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Meekhof Broaching MPSERS Discussion Again

April 25, 2017

Courtesy of MIRS News

Senate Majority Leader Arlan MEEKHOF (R-West Olive) is planning to meet with staff and confer with his caucus next week about renewing a conversation about the now $29.1 billion and growing debt in the teachers’ retirement program known as the Michigan Public School Employees Retirement System or MPSERS.

With Senate appropriations subcommittees having carved $277.1 million from Gov. Rick SNYDER‘s proposed Fiscal Year (FY) 2018 budget, Meekhof is looking into whether now may be the time to address the subject again, confirmed Meekhof Press Secretary Amber McCANN

Nothing is nailed down. But this could include more discussions on whether to end the state’s hybrid retirement benefit option to new teachers as a way to curb future costs, she said. 

McCann emphasized that the discussion would be around offering new hires defined contribution plans, like 401(k)s, and would not include touching the pension benefits of current employees or retirees, which are constitutionally protected. 

Earlier this week, speaking during a panel discussion at the Business Leaders for Michigan (BLM) conference, Meekhof disclosed that his top budget funding priority is paying down debt.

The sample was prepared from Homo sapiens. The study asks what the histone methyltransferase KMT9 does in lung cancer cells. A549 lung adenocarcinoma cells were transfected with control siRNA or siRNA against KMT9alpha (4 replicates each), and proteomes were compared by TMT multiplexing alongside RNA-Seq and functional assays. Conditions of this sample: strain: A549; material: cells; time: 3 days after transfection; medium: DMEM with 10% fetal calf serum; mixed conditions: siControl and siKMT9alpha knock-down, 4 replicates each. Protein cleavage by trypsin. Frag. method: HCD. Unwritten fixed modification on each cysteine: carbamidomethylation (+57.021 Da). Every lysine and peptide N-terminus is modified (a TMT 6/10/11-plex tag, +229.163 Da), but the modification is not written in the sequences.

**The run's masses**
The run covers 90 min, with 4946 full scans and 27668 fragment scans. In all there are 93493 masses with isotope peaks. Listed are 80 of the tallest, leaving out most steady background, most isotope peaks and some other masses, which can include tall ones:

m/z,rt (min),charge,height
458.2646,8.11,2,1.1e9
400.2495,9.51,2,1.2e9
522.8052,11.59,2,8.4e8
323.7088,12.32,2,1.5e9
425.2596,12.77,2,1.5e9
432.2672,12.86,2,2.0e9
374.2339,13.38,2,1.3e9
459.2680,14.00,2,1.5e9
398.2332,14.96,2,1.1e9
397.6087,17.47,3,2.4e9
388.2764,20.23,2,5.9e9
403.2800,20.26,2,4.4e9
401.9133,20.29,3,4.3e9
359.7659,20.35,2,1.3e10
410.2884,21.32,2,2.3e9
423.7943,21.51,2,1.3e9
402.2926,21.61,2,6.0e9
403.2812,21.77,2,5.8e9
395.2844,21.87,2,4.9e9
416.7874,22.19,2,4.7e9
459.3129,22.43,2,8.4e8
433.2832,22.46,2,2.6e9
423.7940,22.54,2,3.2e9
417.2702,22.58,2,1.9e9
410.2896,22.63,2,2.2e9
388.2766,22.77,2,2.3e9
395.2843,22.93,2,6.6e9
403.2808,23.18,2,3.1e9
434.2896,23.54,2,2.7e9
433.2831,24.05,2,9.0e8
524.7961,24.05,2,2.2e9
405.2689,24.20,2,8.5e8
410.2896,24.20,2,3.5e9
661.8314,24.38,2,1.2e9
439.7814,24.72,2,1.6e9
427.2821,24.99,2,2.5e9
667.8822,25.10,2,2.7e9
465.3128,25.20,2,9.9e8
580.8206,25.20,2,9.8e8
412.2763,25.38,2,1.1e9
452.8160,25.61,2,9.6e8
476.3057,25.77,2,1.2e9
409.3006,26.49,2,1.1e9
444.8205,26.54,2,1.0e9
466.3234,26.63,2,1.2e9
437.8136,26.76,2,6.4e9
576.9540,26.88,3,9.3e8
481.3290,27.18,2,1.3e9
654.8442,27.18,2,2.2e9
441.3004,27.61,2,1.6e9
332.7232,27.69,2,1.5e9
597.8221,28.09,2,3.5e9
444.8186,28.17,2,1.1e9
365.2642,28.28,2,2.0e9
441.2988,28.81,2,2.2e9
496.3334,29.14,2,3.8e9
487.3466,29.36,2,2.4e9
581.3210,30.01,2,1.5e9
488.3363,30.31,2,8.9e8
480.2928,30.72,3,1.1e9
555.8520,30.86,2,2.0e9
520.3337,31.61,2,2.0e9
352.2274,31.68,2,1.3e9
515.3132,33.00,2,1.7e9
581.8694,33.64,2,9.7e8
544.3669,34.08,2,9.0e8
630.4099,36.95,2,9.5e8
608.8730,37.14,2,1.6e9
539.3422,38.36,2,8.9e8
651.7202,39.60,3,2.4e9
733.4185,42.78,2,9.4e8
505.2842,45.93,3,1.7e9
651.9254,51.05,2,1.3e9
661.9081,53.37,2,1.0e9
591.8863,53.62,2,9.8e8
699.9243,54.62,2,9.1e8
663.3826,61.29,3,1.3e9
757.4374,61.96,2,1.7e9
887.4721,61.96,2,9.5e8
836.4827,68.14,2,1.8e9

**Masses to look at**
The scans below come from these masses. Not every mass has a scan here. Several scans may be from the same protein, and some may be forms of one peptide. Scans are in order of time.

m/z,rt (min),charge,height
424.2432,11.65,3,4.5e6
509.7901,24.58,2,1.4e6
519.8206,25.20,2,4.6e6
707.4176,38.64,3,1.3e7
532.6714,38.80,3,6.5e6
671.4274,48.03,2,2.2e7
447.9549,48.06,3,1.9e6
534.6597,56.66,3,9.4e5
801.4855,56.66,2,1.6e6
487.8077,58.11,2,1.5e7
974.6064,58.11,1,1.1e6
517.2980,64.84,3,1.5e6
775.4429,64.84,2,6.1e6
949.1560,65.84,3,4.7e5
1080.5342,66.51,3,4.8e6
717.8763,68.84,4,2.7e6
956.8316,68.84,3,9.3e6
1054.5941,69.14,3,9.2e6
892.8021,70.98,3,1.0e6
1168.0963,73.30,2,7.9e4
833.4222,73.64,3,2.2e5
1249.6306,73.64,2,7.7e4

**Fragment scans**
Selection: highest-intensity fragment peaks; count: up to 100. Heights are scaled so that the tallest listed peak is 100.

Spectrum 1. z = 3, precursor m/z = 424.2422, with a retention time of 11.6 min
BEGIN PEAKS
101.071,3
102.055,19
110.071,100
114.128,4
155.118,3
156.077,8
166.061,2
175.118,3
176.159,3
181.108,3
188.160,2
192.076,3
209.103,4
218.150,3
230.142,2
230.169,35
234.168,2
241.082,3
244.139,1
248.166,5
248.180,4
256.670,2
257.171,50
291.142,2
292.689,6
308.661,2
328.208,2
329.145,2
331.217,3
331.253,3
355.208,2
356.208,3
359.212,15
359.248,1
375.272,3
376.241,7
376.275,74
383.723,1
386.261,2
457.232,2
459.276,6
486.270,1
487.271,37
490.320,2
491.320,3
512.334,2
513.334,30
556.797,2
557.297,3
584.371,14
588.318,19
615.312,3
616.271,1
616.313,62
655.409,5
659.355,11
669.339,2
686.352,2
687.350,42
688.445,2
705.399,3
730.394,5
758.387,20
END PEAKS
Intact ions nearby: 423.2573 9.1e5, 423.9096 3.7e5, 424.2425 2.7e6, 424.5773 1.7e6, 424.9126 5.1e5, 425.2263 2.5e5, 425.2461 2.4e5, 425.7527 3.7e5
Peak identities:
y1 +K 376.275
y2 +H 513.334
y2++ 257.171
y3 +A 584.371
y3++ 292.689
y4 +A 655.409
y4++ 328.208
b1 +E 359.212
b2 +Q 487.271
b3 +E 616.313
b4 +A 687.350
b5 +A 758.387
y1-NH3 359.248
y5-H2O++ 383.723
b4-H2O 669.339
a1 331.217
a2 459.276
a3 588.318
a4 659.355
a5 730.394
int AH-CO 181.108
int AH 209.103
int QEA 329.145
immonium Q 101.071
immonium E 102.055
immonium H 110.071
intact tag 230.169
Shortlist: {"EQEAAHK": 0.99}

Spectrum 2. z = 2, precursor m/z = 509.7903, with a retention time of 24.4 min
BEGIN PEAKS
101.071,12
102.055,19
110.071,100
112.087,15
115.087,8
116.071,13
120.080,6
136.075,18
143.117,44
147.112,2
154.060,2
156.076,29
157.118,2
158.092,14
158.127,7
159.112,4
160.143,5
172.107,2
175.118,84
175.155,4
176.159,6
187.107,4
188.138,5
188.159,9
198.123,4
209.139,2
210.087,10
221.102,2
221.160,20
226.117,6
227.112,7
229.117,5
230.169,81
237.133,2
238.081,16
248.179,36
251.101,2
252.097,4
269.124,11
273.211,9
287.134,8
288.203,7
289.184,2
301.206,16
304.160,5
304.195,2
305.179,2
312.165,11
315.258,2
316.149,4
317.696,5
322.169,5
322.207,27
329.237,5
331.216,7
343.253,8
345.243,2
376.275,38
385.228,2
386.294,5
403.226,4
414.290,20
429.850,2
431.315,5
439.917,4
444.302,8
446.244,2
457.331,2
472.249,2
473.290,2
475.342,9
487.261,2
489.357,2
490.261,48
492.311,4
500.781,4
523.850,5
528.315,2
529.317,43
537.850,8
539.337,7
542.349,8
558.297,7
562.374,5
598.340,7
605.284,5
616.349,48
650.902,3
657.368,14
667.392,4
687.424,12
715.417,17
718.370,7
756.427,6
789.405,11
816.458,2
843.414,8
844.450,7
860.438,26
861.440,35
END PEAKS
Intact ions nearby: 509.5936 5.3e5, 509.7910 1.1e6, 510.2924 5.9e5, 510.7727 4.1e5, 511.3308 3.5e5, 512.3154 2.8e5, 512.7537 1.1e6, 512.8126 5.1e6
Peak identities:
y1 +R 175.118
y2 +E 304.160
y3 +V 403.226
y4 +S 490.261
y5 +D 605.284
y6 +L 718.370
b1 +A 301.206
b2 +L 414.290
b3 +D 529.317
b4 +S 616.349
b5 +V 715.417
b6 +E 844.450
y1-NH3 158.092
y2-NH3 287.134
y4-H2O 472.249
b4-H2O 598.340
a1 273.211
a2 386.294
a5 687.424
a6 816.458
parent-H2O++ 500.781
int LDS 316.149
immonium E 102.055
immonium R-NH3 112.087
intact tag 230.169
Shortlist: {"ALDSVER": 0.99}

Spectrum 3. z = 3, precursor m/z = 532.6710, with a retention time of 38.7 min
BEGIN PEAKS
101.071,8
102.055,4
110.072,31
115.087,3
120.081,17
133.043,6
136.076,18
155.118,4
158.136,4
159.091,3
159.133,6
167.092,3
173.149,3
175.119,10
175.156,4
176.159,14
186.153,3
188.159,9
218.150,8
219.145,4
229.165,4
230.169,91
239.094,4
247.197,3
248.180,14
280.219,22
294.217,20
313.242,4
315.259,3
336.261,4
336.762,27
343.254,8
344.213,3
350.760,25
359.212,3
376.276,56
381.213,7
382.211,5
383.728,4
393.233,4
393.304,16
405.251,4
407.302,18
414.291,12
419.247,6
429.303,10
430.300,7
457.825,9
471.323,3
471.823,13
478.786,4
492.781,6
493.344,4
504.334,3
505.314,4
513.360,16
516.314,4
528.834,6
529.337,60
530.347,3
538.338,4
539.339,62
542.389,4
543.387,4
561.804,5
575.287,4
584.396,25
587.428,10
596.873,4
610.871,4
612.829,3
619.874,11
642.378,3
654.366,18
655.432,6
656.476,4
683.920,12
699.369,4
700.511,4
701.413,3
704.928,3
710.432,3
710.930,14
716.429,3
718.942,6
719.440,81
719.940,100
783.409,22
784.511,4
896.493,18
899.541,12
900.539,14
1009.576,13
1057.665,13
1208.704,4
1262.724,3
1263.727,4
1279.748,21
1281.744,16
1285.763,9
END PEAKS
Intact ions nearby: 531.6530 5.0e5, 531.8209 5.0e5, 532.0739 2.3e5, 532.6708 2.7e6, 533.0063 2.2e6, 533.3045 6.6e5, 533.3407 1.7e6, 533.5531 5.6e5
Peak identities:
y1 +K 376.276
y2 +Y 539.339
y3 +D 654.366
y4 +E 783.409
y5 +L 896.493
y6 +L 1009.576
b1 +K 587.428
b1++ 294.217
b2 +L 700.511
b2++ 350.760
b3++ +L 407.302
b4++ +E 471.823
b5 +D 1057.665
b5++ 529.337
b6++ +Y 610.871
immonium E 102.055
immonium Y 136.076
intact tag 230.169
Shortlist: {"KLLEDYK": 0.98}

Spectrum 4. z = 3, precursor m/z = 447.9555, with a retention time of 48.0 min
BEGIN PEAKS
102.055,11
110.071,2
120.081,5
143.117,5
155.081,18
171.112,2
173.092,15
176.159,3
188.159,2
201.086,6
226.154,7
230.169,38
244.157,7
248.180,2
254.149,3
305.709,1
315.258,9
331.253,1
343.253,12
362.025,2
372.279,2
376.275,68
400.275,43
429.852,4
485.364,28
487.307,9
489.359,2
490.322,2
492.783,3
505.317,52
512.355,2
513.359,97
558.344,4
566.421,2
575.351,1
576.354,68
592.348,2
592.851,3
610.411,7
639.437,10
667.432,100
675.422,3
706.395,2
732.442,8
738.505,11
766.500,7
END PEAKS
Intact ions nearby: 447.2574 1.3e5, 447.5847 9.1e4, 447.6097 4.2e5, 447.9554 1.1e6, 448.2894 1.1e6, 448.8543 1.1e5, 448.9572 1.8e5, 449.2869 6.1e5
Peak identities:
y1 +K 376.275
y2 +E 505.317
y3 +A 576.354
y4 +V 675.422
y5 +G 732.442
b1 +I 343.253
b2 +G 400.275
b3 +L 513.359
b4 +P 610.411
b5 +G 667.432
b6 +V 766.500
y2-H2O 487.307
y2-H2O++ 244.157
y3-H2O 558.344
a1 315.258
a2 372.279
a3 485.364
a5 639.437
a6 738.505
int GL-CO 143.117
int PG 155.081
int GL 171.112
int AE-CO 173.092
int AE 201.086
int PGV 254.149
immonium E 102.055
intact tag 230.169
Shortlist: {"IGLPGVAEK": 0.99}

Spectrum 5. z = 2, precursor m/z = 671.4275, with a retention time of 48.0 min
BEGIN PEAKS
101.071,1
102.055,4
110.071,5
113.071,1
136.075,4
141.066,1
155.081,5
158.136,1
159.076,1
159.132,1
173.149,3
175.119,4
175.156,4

Asked Thursday by MIRS what, in particular, concerned him about the state’s long-term debt, Meekhof answered with one word, “MPSERS.” 

“If we continue to accumulate debt, we will be unable to use our discretionary funds in other ways down the road,” McCann said. “It’s in everyone’s best interest that we address the debt load and the accumulation of debt. 

“The Senate Majority Leader would argue that the state is not great at being in the pension business. It’s not something we do well.” 

Meekhof and the Senate brought up this issue in lame duck, but wasn’t able to get the 20 votes in his caucus to pass anything.

Various state-by-state rankings of Michigan’s debt load shows that when the unfunded liabilities connected to MPSERS and other post-retiree benefits are added to the definition, Michigan looks worse when compared with its counterparts. 

The Mercatus Center at George Mason University ranked Michigan 35th among the states on its fiscal health, not because of its $7.21 billion debt load, but because of its unfunded pension liabilities of $123.31 billion — this includes all government employees — and $20.60 billion in retiree health care liabilities. 

When the Tax Foundation ran the numbers with just Michigan’s (at the time) $7.7 billion state and local debt from roads, infrastructure, buildings and other related capital expenses, it ranked 23rd in terms of lowest debt. 

Snyder had put an emphasis on MPSERS upon taking office, going as far as breaking off MPSERS payments in the budget process to make sure schools were making their payments. Budget spokesperson Kurt WEISS said the state is paying down its debt in the budget and that if the state stays the course Snyder has set, the state’s unfunded liability will be paid off by 2038.